The Supreme Court of Canada has issued a legal landscape-changing decision that will affect the sentences for some of the worst multiple murderers in the country, including southern Alberta child killers Derek Saretzky and Edward Downey.
But it remains unclear what will happen to 75-year parole ineligibility period for Calgarian Douglas Garland — who murdered a five-year-old boy and his grandparents — and others whose cases are no longer in the system.
In a unanimous decision, the country's highest court ruled Friday that Alexandre Bissonnette, the gunman who killed six men at a Quebec City mosque in 2017, will be allowed to apply for parole after 25 years.
Sentencing rules were changed under the Harper Conservatives in 2011 with a new provision of the Criminal Code that allowed judges the discretion to hand out consecutive parole ineligibility periods to multiple murderers.
The Supreme Court has called that provision unconstitutional and said those punishments "bring the administration of justice into disrepute" and are "cruel and unusual by nature."
Garland, Saretzky, Downey
In recent years, three high-profile triple murderers in southern Alberta were handed life sentences with no chance of parole for 50 to 75 years.
The sentence appeals for two of those killers, Derek Saretzky and Edward Downey, have been on hold pending the court's decision in Bissonnette.
In 2016, Downey murdered Sara Baillie and her five-year-old daughter, Taliyah Marsman. He was found guilty on two counts of first-degree murder and handed a life sentence with no chance of parole for 50 years.
Saretzky, from Blairmore, Alta., was convicted of three counts of first-degree murder in the 2015 deaths of Terry Blanchette, his two-year-old daughter, Hailey Dunbar-Blanchette, and a neighbour, Hanne Meketech, 69.
Ruling 'should mean' appeals granted
It's expected Downey and Saretzky's sentences will be overturned and a 25-year parole ineligibility period imposed.
"It should mean their appeals will be granted," said Saretzky's lawyer, Balfour Der.
Saretzky was 22 years old when he was arrested and first placed into custody. Now, with Saretzky's sentence appeal expected to be successful, he can ask for release at the age of 47, instead of 97.
Der says the top court's decision is an important one that deals with fundamental Canadian values "that separate our system of justice from many in the world."
"And that is that we never forget about or ignore the possibility of rehabilitation for offenders," said Der.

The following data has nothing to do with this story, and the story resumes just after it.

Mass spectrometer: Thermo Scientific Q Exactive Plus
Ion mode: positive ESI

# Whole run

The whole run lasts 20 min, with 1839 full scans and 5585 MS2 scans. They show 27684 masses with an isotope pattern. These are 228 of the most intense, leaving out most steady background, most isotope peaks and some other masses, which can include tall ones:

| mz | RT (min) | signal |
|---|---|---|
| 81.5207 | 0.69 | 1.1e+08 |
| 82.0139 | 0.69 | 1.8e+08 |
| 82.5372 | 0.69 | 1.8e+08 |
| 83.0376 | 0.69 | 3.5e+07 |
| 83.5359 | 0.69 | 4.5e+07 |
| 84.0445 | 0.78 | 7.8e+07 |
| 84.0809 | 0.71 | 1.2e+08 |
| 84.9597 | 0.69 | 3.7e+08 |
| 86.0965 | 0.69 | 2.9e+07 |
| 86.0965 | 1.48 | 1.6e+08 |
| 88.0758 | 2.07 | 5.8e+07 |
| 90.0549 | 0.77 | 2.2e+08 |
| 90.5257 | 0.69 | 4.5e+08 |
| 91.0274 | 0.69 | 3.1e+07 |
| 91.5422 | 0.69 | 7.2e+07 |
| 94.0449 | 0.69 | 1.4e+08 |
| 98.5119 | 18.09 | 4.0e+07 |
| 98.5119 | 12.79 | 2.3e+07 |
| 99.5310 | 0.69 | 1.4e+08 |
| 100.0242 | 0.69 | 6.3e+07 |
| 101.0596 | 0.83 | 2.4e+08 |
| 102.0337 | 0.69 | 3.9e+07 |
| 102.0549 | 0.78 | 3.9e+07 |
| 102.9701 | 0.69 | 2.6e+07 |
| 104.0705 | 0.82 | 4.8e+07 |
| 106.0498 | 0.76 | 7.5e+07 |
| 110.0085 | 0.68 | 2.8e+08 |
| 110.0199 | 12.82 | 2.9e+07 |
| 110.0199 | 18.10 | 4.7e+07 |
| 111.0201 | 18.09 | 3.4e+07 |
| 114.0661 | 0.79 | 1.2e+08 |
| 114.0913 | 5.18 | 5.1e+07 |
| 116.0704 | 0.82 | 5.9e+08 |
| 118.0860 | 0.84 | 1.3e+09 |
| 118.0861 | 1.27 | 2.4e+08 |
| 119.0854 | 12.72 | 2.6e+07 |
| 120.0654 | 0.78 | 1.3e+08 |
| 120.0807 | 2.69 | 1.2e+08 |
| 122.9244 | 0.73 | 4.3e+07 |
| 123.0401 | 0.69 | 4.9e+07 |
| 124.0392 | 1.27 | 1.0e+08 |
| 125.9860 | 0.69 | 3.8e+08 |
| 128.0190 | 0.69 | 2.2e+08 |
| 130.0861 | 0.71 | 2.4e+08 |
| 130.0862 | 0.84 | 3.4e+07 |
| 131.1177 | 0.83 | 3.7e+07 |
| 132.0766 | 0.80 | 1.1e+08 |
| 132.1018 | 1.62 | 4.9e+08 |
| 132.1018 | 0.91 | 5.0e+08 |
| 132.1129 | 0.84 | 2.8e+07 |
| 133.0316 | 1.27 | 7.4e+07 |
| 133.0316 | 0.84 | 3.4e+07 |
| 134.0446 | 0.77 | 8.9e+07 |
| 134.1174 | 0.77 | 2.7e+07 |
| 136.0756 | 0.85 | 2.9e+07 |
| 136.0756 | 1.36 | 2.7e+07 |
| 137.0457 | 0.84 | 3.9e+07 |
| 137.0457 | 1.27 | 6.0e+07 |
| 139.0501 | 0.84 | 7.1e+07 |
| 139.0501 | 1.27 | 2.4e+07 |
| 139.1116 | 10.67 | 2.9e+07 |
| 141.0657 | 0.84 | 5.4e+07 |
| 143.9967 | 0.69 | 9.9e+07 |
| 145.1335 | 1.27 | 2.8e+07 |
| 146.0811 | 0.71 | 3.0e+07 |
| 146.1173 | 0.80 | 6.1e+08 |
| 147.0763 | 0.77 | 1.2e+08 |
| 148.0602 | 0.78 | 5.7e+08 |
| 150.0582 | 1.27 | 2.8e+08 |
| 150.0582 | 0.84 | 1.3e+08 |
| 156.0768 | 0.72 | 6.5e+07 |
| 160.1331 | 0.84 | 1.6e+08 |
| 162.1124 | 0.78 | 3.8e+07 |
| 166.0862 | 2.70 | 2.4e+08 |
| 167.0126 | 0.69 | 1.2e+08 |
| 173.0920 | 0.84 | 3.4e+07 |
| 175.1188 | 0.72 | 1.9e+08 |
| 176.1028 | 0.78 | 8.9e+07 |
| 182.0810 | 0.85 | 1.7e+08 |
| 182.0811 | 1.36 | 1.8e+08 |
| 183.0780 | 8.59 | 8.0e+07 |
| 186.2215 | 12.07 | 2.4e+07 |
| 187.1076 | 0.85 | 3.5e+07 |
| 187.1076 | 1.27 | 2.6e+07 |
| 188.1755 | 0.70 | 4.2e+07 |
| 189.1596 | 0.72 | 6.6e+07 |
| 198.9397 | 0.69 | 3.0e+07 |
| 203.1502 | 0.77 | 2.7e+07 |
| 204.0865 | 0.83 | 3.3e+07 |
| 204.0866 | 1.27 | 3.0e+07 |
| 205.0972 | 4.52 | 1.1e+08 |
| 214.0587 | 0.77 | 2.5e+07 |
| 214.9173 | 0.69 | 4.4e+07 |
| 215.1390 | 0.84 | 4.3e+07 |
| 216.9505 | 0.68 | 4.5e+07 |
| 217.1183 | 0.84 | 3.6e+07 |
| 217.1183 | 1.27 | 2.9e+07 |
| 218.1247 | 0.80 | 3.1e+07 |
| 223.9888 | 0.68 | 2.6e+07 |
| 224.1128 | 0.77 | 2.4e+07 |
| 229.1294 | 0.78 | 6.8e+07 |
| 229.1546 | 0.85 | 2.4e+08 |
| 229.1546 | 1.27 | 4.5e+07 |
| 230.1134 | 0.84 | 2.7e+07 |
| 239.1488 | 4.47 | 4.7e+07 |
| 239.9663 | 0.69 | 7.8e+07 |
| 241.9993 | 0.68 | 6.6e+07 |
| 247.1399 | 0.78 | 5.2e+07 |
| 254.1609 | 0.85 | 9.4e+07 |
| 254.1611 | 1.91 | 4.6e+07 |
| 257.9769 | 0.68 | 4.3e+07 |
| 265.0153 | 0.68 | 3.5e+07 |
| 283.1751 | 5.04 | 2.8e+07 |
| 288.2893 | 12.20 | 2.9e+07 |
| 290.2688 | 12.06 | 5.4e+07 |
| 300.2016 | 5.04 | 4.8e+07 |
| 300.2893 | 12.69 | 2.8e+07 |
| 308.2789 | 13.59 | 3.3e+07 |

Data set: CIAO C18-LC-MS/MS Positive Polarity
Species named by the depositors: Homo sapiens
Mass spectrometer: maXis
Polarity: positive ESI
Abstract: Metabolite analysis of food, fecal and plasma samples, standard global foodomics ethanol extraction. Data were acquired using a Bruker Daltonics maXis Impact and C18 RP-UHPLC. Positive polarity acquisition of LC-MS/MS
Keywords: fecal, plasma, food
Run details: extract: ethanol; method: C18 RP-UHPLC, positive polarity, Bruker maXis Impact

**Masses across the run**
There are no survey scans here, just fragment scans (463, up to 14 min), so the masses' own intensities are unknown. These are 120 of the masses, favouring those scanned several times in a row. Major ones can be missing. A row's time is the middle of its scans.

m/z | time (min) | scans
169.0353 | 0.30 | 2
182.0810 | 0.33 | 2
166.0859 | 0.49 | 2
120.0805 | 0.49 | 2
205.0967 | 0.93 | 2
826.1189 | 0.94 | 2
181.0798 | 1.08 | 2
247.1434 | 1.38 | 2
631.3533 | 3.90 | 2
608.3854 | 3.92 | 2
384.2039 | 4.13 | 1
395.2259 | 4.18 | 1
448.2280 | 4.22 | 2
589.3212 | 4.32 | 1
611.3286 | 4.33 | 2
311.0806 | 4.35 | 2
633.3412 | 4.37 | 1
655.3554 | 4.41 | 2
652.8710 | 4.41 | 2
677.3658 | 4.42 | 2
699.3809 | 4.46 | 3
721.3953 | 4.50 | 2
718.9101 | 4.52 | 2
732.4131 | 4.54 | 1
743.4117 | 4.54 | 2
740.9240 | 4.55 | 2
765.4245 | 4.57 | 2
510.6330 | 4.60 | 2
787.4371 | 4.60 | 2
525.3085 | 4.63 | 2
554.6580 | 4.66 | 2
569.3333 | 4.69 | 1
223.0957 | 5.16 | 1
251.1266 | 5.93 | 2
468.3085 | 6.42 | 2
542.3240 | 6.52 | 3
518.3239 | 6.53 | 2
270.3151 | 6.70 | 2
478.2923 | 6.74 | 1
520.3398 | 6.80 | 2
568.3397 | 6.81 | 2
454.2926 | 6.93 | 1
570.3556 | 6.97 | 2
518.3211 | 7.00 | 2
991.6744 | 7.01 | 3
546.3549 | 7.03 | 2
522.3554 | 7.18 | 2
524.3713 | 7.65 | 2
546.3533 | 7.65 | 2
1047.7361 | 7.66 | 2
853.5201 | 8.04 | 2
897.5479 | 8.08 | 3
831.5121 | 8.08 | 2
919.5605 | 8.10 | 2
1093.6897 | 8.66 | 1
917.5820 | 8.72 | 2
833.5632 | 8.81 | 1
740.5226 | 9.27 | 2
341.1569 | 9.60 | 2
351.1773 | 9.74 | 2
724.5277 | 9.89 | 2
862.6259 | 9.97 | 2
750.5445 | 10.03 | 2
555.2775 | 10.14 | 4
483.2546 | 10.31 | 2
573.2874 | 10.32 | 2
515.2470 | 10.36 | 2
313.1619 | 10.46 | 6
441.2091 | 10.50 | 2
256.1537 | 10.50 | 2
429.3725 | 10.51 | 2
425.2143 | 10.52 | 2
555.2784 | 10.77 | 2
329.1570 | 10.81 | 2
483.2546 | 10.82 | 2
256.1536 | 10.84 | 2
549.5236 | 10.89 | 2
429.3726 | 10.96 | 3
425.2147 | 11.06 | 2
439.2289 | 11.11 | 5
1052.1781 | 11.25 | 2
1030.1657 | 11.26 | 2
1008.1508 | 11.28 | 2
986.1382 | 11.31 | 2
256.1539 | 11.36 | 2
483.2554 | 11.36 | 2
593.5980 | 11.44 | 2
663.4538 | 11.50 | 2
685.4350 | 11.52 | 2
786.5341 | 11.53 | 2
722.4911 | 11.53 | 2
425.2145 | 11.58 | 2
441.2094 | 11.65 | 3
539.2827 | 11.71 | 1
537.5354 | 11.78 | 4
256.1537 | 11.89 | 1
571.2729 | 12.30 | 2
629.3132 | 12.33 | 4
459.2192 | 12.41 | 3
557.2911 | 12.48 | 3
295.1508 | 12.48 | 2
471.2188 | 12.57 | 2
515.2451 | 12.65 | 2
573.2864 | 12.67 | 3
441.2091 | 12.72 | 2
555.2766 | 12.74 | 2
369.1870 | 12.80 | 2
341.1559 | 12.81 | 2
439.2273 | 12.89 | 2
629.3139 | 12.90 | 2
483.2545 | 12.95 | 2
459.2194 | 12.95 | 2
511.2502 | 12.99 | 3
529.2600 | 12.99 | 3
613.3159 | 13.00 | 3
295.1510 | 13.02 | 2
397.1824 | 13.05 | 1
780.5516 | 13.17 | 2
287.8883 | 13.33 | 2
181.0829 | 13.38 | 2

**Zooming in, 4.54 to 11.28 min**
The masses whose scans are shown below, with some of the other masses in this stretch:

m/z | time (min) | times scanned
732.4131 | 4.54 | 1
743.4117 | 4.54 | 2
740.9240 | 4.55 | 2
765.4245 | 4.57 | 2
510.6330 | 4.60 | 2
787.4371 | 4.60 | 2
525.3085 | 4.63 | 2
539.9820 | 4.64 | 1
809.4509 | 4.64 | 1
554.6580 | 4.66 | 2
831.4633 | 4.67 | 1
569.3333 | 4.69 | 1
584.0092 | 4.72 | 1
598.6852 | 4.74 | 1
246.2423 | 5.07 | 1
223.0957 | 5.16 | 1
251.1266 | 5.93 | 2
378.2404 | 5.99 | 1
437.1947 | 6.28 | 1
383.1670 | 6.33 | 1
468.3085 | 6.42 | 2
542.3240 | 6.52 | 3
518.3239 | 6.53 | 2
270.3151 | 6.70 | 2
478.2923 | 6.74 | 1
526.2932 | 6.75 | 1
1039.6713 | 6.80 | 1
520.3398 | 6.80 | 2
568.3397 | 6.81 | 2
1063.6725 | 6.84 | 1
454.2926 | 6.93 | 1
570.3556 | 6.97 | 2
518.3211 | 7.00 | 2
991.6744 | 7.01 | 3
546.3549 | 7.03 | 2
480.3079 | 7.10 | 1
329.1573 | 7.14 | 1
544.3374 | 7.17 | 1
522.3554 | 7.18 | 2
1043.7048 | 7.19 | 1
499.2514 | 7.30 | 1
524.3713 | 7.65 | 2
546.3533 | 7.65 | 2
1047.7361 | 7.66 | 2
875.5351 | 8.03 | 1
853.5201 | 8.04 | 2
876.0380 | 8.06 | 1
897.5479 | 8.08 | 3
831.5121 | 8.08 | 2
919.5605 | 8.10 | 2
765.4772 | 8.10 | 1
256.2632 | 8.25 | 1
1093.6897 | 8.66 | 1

Eligibility to apply for parole does not equal release, and a life sentence means an offender will be either in prison or on conditions for their entire lifespan.
"Life is life," said defence lawyer Kelsey Sitar, who specializes in appeals. "Just because you're eligible to apply does not mean you're going to get parole, and lots and lots of people serving life sentences do not."
Chances 'dim' for inactive cases
It's less clear what will happen to offenders whose sentence appeals have already been argued.
Garland killed five-year-old Nathan O'Brien and his grandparents Alvin and Kathy Liknes in Calgary in 2014.
Garland was convicted of three counts of first-degree murder and handed a life sentence with no chance of parole for 75 years, which was upheld by the Alberta Court of Appeal.
"I think their chances are very dim because unless the case is in the system, they're going to have a very difficult time getting any relief," said Alias Sanders, one of the most experienced appeal lawyers in Alberta.
"At the time they were sentenced, the legislation hadn't been declared unconstitutional."
Finality principle vs. change in law
Sanders says that once an appeal is heard and dismissed on its merits, there's no jurisdiction for the court of appeal to reopen it.
She points to an Alberta Court of Appeal decision called Canto, where the panel ruled that a sentence appeal could not be argued after a Supreme Court decision resulted in a relevant change in law.
"Our Court of Appeal has said the principle of finality prevails over a change in the law," said Sanders.
There is a pathway to a ministerial review by the justice minister for those who feel they are victims of a miscarriage of justice, but Sanders says that tends to be reserved for those claiming to be wrongfully convicted.
She suspects it would be a "long shot" for a justice minister to institute a form of relief for a convicted murder.
"It's an unconstitutional law, but is it a miscarriage of justice? I don't know."